interpreted for everyone than ratings from 0 to 100. For whatever reason,
youre giving a Yes or a No to each candidate.
Approval meets FBC & WDSC. But that doesnt begin to tell Approvals
advantages and appeal. Improving on 1-vote Plurality by letting people rate
each candidate as they wish, Approval is the minimal method that does so.
But that one minimal improvement makes all the difference. I too suggest
rank methods to improve on Approval, but the trouble is that each of us
wants to improve on Approval with a different rank method. A member of the
public would say Why this rank method instead of some other one? And many
rank methods, such as IRV and Borda arent as good as Approval, as judged by
many (but not by their advocates).
As one Approvalist pointed out, Approval tremendously, qualitatively,
improves on 1-vote Plurality, without any increase in complexity or change
in ballot or balloting equipment. The best rank methods may improve on
Approval (I believe that they do for this countrys electorate) relatively
slightly--at the cost of wordier definitions and the need to convince people
why one rank-count should be enacted instead of another. And at the cost of
more expensive balloting equipment and more computation-intensive counting,
with the security, legitimacy and validity questions that arise with
As Ive said, I liken Approval to a solid, reliable hand-tool. A rank method
is a labor-saving machine. Some labor-saving machines are well-made, and
some are junk. Youd be much better off with the hand tool than with the
shoddy junk machine (such as IRV). And the machines are expensive and
require laborious set-up. Even if you want a machine, I recommend using the
hand-tool while shopping for, debating the choice of, and setting up your
Single-winner reform advocates should be unitedly working for the simplest,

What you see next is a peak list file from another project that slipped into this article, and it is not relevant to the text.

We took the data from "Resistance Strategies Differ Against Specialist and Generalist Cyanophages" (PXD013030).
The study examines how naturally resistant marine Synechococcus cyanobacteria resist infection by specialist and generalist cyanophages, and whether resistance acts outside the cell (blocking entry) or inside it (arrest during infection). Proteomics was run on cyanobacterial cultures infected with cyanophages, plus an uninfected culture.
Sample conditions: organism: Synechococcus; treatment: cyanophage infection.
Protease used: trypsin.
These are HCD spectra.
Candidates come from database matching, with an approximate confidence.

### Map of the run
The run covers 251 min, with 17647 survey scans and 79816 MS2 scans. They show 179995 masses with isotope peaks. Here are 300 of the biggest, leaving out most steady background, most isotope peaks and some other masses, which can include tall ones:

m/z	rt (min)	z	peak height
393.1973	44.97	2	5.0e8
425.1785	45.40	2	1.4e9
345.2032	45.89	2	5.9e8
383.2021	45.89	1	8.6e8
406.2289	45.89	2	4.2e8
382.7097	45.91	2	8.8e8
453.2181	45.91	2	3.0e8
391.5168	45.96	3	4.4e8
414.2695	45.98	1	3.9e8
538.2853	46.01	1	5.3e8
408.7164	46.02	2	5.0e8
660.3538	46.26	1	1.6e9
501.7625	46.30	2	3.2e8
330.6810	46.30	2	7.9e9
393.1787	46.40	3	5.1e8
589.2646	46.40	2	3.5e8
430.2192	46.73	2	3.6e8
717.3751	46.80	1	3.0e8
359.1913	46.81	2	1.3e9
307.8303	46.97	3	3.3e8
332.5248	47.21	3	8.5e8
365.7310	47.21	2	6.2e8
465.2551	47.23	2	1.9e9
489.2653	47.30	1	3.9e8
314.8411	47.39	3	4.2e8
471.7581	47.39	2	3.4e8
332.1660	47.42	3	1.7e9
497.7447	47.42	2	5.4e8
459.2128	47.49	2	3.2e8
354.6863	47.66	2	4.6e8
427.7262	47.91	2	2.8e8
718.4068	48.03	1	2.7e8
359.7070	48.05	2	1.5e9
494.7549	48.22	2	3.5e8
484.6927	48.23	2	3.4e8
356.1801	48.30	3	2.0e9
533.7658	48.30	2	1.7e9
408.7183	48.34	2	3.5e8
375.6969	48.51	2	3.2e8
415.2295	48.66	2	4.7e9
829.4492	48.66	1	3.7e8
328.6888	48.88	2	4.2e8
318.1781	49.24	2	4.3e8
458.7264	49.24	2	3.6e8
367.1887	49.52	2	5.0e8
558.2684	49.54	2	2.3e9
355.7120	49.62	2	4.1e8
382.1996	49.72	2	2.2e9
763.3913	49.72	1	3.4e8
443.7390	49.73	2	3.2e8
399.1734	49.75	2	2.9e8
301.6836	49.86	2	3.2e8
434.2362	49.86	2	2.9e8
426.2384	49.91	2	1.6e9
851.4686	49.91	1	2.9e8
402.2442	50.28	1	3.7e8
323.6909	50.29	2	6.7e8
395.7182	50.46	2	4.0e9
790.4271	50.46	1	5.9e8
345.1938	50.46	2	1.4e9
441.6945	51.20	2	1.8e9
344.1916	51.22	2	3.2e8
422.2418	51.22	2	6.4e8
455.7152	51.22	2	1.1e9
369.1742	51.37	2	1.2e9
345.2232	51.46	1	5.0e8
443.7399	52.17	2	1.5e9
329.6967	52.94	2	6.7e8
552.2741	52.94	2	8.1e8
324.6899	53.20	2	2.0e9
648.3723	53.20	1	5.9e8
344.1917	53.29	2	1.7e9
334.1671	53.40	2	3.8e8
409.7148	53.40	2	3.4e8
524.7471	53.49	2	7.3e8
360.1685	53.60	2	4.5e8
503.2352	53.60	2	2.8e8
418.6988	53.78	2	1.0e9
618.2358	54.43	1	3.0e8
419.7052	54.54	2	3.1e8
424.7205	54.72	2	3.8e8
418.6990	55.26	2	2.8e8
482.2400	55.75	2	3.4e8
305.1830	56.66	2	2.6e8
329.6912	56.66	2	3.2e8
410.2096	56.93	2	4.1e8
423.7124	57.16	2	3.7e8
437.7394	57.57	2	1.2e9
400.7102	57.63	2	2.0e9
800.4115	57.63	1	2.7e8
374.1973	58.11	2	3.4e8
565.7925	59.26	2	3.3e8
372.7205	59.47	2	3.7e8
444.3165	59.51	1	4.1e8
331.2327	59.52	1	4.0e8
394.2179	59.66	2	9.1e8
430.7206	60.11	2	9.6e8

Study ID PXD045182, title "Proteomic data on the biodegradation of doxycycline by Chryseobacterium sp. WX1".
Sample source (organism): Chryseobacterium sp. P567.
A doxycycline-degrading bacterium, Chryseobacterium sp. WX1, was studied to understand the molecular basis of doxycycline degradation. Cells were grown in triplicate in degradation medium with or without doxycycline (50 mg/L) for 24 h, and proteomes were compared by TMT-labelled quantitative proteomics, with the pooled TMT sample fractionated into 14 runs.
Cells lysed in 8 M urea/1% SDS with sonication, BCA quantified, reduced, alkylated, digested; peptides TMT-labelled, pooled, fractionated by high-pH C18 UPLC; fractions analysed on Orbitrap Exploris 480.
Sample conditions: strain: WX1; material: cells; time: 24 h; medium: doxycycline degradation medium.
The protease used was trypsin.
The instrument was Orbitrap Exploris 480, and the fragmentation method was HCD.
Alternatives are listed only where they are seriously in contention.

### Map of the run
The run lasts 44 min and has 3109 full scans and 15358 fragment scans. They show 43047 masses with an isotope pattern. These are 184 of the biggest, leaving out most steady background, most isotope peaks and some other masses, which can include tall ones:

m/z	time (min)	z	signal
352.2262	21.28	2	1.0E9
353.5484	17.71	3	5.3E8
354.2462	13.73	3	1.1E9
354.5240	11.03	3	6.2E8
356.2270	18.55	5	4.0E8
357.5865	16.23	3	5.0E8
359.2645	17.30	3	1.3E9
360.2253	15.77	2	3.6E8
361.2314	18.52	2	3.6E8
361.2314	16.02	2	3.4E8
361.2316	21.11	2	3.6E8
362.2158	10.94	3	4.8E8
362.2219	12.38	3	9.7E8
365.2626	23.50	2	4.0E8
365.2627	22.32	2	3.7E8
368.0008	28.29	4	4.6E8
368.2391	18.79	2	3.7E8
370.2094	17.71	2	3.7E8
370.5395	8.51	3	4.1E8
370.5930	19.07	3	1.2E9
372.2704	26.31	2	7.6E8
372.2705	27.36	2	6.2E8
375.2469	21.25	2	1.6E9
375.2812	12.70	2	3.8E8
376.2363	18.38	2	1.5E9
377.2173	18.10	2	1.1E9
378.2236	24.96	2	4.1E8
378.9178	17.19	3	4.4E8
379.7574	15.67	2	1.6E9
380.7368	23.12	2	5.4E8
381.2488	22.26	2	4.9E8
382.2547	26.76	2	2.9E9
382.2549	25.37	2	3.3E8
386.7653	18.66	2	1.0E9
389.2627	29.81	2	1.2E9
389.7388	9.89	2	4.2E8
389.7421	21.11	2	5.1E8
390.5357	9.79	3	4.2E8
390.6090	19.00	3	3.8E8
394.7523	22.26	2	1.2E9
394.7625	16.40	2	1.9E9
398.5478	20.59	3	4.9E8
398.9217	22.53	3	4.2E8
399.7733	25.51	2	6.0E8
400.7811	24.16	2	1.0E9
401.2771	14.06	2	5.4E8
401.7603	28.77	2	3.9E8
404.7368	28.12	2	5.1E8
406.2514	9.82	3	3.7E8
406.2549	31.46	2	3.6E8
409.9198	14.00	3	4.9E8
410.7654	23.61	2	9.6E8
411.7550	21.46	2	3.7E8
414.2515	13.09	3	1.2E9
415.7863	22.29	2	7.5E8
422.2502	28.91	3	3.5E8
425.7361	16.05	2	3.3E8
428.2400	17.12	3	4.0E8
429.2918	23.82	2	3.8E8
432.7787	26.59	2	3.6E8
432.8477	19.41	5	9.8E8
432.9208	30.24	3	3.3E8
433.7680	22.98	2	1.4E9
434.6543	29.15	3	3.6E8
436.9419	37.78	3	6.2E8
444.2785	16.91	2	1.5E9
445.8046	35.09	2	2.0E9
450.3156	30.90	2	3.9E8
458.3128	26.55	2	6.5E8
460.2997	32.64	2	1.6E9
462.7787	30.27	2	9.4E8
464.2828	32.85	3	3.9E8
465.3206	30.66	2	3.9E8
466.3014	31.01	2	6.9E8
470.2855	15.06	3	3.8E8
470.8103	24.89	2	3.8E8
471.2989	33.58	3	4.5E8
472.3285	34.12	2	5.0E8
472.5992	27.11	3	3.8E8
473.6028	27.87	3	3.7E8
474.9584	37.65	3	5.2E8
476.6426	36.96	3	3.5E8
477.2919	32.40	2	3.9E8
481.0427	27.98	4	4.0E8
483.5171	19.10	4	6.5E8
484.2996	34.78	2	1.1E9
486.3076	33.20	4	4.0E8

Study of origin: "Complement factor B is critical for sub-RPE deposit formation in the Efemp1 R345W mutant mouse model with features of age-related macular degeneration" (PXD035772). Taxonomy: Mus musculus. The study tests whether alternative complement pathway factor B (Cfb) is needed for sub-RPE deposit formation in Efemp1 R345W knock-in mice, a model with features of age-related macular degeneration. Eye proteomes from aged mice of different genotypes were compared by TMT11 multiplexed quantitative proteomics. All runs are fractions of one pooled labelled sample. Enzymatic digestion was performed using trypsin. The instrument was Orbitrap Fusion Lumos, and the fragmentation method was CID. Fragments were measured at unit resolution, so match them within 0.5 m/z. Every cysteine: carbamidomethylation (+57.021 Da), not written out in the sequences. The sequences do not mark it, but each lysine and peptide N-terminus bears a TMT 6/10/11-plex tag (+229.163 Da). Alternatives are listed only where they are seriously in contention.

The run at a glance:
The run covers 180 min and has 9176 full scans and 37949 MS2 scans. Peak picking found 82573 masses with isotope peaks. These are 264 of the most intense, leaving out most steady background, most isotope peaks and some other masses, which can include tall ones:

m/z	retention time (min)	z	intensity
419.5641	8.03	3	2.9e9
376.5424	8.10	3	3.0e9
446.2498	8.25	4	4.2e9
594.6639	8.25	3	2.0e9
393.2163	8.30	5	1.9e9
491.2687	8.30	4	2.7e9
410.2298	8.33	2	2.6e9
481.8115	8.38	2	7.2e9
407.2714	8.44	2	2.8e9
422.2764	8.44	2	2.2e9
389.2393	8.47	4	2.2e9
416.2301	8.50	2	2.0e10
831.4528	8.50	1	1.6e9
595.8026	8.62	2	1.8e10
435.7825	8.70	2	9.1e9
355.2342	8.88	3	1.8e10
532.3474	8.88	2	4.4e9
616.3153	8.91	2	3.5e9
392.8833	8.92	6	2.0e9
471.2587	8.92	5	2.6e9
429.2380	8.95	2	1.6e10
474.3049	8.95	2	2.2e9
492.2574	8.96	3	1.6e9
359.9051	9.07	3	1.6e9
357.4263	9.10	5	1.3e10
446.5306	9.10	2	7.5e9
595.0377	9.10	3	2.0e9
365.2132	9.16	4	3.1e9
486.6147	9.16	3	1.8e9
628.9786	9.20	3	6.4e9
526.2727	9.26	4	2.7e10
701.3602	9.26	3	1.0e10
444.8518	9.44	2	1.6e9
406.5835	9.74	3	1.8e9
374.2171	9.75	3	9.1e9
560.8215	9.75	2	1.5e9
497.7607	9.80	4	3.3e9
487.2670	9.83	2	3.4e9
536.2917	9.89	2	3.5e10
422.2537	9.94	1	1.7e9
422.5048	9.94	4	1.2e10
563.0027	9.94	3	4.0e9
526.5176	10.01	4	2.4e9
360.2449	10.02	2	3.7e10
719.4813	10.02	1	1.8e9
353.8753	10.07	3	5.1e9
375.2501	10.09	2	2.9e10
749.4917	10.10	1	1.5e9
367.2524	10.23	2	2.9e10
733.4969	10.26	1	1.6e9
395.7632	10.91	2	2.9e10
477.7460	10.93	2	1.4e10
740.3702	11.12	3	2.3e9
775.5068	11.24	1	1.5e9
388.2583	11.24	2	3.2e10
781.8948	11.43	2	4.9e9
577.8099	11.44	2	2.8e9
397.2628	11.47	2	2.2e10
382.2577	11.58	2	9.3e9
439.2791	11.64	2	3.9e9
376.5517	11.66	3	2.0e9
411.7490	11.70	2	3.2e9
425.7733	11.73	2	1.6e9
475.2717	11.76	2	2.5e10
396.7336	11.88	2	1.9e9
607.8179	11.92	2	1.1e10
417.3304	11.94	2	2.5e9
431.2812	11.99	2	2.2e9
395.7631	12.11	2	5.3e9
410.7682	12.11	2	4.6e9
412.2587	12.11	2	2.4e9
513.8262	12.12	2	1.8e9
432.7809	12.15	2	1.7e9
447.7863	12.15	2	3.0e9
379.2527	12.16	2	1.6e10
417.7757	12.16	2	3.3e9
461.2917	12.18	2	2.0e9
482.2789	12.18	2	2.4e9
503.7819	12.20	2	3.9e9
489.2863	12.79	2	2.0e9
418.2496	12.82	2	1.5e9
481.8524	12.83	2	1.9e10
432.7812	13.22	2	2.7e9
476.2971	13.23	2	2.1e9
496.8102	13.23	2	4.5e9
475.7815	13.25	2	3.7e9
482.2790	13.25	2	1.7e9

most obvious and minimal single-winner reform. Theres exactly one such.
Then, later, while were arguing endlessly about which rank-count we should
improve on Approval with, Approval will at least be already providing
excellent single-winner democracy.
As Ive said, its a minimal but natural change from 1-vote Plurality to let
people rate all the candidates as they wish, instead of forcing them to give
bottom rating to all of them but one, when, ridiculously, their favorite is
often one of those whom they are strategically forced to bottom-rate.
Theres no debate on how to count those ratings: Add them up.
Ive recently told here some things that Approval offers and guarantees.
If an emphatic preference is a pair-wise preference that you consider
important enough be to one of those that you vote, when rating everyone high
or low doesnt allow you to vote all of your pair-wise preferences, and if
we substitute emphatically prefer for prefer in the definitions of CW
and voting a preference, and falsifying a preference (for use in the
definition of sincere voting), then Approval meets Condorcets Criterion for
With only two voted preference levels, theres always a beats-all candidate,
and s/he always wins in Approval. And the Borda winner is the same candid
date as the beats-all candidate.
1-vote Plurality defenders and Approval opponents (usually the same people)
rebel against Approval because its unfamiliar to them, or seems unnatural,
due to their 1-vote Plurality conditioning. But which method is really
natural? How natural is it to force people to completely abandon, to